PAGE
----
What if the head is rotten and the tyrants gaining power? (Plato’s Republic I, IX, X)

What if the head is rotten and the tyrants gaining power? (Plato’s Republic I, IX, X) October 13, 2017

Our problems are not unique, but are classic. Plato starts his Republic with a city in decay: the heads of the city are impotent and dull while those most powerful wish to be tyrants.

photo-1469072966130-c7db89307f88_optGod help us.

The Republic starts with a miracle: the head of house leaves the conversation voluntarily and give Socrates the freedom to examine the assumptions of the young men. This “head”man, Cephalus, is removed without revolution. Nobody has to yell “off with his head.” As a result, piety, a virtue we need badly, is preserved yet critical dialog is also free.

Why are both necessary? Without piety, we are left pretending that we have started from scratch when we always begin with what we are taught. Many of those assumptions will not be challenged for years, if ever, they are buried so deep in our souls. This is not bad, just the way it is. We all owe our parents, our state, our religion (or philosophical community) a great deal.

The person who hacks at all these roots shows no care for his own life. He becomes free the way a rootless tree becomes free of the ground: he dies. The tyrant of Book IX is such a man. He acts as if he has roots only in himself, but this is a life. He needs the city for power, pleasure, and his pursuits so like a HarveyWeinstein, he has no trouble breaking social norms for his own needs. He uses connections to family, culture, and the state that he has only for self and does not even notice he has those connections.

Normally our selfisnessnes is checked by our love for community or family. I have known very bad young adults who were ashamed to tell a mother the truth from love. There is always hope where there is a limit, some piety that checks our selfishness. The man who no longer recognizes roots, pious duties, will never feel shame, just fear of failure or losing.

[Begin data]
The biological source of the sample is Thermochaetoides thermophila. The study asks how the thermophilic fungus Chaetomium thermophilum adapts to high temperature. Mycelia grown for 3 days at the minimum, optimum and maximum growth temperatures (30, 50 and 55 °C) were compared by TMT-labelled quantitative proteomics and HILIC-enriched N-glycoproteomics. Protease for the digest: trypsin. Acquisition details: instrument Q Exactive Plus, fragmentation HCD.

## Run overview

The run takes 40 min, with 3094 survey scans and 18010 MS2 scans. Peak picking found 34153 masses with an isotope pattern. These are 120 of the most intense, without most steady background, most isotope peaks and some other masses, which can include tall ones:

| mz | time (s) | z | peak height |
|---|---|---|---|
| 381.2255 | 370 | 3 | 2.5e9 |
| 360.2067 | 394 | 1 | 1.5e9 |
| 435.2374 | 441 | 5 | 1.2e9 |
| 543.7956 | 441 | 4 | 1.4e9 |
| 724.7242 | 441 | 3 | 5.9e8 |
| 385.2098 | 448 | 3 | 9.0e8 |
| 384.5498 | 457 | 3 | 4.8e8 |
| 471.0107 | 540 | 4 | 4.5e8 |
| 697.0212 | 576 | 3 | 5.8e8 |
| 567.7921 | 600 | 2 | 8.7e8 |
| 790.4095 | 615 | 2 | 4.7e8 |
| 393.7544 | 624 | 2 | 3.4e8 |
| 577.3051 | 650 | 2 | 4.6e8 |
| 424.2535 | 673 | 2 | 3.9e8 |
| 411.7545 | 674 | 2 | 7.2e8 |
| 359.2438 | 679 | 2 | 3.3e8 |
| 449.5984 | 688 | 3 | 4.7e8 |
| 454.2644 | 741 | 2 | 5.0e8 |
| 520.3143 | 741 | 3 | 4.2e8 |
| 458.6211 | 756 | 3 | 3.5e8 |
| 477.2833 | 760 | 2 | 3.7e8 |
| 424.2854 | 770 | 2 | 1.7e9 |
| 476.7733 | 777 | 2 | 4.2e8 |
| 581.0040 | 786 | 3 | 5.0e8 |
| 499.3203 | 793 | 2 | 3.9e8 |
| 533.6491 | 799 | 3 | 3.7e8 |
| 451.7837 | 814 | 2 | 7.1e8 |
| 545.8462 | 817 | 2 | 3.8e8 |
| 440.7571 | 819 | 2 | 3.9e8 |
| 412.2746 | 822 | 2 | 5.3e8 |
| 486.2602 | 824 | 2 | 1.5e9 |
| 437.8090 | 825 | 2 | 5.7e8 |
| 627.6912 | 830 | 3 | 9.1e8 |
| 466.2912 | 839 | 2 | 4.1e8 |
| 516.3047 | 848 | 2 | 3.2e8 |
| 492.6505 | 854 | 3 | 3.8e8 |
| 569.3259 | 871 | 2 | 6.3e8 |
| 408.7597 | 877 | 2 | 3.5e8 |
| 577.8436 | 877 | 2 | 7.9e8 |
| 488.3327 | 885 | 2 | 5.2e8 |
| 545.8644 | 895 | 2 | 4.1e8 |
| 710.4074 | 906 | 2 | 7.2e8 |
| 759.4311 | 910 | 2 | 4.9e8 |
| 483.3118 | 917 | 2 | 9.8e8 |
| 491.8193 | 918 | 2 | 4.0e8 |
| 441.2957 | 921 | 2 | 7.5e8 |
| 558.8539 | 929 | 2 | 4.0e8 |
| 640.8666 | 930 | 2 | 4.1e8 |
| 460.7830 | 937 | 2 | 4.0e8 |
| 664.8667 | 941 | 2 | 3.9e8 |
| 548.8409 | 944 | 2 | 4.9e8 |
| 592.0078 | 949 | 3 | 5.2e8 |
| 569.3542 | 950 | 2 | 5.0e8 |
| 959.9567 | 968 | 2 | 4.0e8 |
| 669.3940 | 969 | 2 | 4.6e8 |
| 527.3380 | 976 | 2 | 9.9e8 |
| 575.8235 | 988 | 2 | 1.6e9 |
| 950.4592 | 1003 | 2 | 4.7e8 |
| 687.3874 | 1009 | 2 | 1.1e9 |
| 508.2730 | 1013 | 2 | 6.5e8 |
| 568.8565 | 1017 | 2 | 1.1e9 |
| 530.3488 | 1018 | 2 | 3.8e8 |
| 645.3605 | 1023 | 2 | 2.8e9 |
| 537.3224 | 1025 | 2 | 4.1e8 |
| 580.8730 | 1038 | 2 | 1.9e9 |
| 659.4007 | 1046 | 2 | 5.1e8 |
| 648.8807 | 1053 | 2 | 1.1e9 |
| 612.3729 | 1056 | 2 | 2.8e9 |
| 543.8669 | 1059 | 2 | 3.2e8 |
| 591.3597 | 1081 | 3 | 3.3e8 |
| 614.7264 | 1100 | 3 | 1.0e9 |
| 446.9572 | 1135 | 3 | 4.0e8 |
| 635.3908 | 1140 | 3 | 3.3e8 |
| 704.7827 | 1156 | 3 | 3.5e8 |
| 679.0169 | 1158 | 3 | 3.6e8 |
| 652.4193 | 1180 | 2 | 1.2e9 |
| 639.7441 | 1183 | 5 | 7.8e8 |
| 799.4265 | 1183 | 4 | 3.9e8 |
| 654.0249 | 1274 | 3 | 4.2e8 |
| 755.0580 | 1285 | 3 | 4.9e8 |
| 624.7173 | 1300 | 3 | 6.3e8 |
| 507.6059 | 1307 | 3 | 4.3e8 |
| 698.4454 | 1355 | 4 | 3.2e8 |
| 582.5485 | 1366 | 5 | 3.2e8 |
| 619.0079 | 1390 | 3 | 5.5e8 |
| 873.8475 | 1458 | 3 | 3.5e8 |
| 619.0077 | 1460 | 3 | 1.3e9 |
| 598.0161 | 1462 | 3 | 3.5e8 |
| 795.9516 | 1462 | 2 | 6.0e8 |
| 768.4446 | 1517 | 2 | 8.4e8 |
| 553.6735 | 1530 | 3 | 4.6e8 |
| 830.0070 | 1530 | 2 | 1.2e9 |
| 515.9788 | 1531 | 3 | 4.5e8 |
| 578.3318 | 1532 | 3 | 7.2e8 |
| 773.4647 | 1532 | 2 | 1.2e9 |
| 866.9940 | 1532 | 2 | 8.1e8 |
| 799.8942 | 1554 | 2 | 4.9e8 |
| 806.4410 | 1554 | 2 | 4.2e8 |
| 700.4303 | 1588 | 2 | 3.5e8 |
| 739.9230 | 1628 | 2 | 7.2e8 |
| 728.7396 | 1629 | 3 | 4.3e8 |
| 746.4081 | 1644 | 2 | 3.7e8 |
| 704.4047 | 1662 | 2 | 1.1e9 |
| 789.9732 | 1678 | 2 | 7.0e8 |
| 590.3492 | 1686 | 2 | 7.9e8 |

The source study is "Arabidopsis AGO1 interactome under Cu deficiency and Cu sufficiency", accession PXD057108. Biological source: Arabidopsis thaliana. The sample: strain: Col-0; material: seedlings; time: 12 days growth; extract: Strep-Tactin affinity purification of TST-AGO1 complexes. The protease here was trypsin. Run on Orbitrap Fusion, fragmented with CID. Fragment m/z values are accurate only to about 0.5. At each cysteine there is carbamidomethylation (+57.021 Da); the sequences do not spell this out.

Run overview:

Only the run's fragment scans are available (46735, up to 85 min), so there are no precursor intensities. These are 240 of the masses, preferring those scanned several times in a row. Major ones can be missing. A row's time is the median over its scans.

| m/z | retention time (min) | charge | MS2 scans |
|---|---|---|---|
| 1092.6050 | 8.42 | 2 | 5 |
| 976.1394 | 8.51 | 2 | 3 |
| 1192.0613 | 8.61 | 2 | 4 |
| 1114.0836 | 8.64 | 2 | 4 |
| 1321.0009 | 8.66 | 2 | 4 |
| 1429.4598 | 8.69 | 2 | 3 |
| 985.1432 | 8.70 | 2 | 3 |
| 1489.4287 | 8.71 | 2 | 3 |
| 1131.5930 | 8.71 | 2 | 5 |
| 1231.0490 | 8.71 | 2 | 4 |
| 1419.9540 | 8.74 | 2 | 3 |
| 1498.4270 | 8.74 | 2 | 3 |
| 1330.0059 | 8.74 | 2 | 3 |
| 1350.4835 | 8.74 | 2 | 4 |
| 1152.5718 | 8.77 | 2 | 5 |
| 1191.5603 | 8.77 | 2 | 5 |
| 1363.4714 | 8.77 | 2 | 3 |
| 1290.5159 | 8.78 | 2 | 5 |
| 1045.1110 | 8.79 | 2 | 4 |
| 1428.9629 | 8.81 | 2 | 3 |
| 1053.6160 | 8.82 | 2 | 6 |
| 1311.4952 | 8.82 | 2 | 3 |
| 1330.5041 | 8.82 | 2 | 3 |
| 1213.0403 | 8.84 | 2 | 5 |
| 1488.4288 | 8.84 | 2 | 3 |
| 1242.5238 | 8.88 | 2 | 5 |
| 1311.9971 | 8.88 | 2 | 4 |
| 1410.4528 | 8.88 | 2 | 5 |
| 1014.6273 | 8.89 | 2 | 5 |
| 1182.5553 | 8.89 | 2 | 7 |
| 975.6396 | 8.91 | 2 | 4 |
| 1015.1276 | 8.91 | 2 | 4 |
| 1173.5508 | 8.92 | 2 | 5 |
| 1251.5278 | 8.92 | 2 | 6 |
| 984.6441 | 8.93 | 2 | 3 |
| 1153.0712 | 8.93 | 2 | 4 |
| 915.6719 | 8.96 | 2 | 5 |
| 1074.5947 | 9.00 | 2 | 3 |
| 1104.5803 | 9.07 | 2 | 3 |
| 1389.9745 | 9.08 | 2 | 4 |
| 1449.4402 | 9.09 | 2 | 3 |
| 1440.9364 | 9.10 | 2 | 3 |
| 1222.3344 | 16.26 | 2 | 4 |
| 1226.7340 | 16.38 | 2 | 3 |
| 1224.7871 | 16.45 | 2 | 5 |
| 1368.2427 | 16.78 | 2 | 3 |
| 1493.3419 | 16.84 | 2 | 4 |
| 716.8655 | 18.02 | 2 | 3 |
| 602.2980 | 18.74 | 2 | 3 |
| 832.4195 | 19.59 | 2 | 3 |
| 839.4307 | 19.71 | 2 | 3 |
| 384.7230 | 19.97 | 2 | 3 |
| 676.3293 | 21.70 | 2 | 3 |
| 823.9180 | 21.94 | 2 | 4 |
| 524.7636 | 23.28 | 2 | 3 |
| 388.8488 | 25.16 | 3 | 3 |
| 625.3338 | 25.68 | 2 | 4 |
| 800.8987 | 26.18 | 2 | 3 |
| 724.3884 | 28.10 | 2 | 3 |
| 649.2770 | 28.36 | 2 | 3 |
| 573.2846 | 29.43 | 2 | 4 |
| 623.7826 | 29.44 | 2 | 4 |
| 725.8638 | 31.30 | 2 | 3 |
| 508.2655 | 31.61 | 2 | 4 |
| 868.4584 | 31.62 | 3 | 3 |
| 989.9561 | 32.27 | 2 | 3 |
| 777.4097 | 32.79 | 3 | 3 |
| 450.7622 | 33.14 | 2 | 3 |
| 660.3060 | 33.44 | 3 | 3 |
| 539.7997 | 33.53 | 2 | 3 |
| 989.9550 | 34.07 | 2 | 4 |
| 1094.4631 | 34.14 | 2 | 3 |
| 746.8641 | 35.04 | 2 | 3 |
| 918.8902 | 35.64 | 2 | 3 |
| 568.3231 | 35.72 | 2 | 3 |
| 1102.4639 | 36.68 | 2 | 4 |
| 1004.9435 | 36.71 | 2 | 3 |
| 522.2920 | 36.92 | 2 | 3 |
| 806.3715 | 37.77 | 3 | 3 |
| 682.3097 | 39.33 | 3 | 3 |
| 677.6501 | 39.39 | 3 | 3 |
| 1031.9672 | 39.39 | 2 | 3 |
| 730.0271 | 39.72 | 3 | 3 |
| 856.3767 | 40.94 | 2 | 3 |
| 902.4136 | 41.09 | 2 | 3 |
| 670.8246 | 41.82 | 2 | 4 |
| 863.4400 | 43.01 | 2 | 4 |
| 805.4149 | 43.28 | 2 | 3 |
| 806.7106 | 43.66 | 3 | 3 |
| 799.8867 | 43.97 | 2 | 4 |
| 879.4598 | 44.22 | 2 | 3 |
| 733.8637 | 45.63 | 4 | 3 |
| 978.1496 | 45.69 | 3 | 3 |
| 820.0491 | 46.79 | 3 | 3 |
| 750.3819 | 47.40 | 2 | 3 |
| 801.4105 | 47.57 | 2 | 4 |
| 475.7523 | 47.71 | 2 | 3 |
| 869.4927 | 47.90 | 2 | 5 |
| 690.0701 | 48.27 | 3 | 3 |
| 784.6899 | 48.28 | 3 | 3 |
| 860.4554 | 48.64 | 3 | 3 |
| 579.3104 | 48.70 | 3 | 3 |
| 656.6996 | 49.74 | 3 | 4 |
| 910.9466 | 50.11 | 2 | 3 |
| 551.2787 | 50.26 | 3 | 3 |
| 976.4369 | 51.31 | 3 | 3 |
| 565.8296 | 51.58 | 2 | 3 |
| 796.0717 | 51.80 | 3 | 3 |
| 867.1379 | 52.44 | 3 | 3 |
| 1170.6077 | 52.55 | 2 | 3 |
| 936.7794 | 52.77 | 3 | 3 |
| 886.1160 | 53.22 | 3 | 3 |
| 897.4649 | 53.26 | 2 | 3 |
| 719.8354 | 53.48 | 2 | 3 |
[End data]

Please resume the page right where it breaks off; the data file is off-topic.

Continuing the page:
Revolutionary thinking often starts off very idealistically.  We see a big problem and we wish to solve it. How does this (almost) always degenerate into ugliness? Imposing rapid change on a group, even with good intentions, requires a certainty amount of ego. Confidence and courage are virtues, but too much of a good thing becomes narcissism and rashness. The confident man has the temptation to go further than piety would allow. He cuts off more than must be removed to solve the problem, because he enjoys the power.

He never is done, the revolution becomes endless. Plato suggests democracy often ends in the rule of this kind of narcissistic, rootless man. Why? The majority discover that they can vote themselves what they need. The needs are real and so is the power. Politicians learn to pander to the populace or they reach out to the wealthy and stoke their fears of the mob.

This does not just happen in government. Imagine a leader in Hollywood who fires anyone who crosses him or gives him bad news. Think of the power over your career such a studio head might have and how he might use this power. Money flows to him and he uses it to buy off the law. Think of our technology centers awash in power and money with  the temptations that would give someone wishing to change things.

It all might start well, a film gets made, a tech firm launched, but without great care, courage decays to moral recklessness  and confidence to gnawing narcissism that can never be satisfied. Like the old fairy tale, getting the first wish leads to bigger demands until a man wishes to be a god.

God help us.

Yet we must change, because God has built seasons to everything, even our lives. Tolkien’s elves were wrong to hold back in time in Lothlorien. If revolutions become dissipated, then reactionaries grow desiccated. Why? You can cut out the wrinkles, but the soul still grows tired of trying to hold back change.

What do we need? We need old leaders who will step down voluntarily. (That’s coming sooner than I would like for me!) Younger activists need to find the Socrates types, the older men full of wisdom, but who embrace needed change. They are not yelling “get off my grass” or smoking grass with the revolutionaries. They are men of their time who will save what can be saved without trying to prop up what must go. A Socrates will challenge all assumptions, including those of the new men.

Socrates saves the young men in Republic from the temptations of erotica, mental laziness, and tyranny. They help him not to give up on the discussion and to have new ideas. Finally, I hope at least one of the young men, the one with bright eyes, shares a story of what could be, a life of millienial happiness.

They do not say “farewell,” but Socrates and his companions hope to fare well.**

May such be said for us all.


*Based on a discussion at the college program of The Saint Constantine School.

** The literally have “welfare” . . . The best kind.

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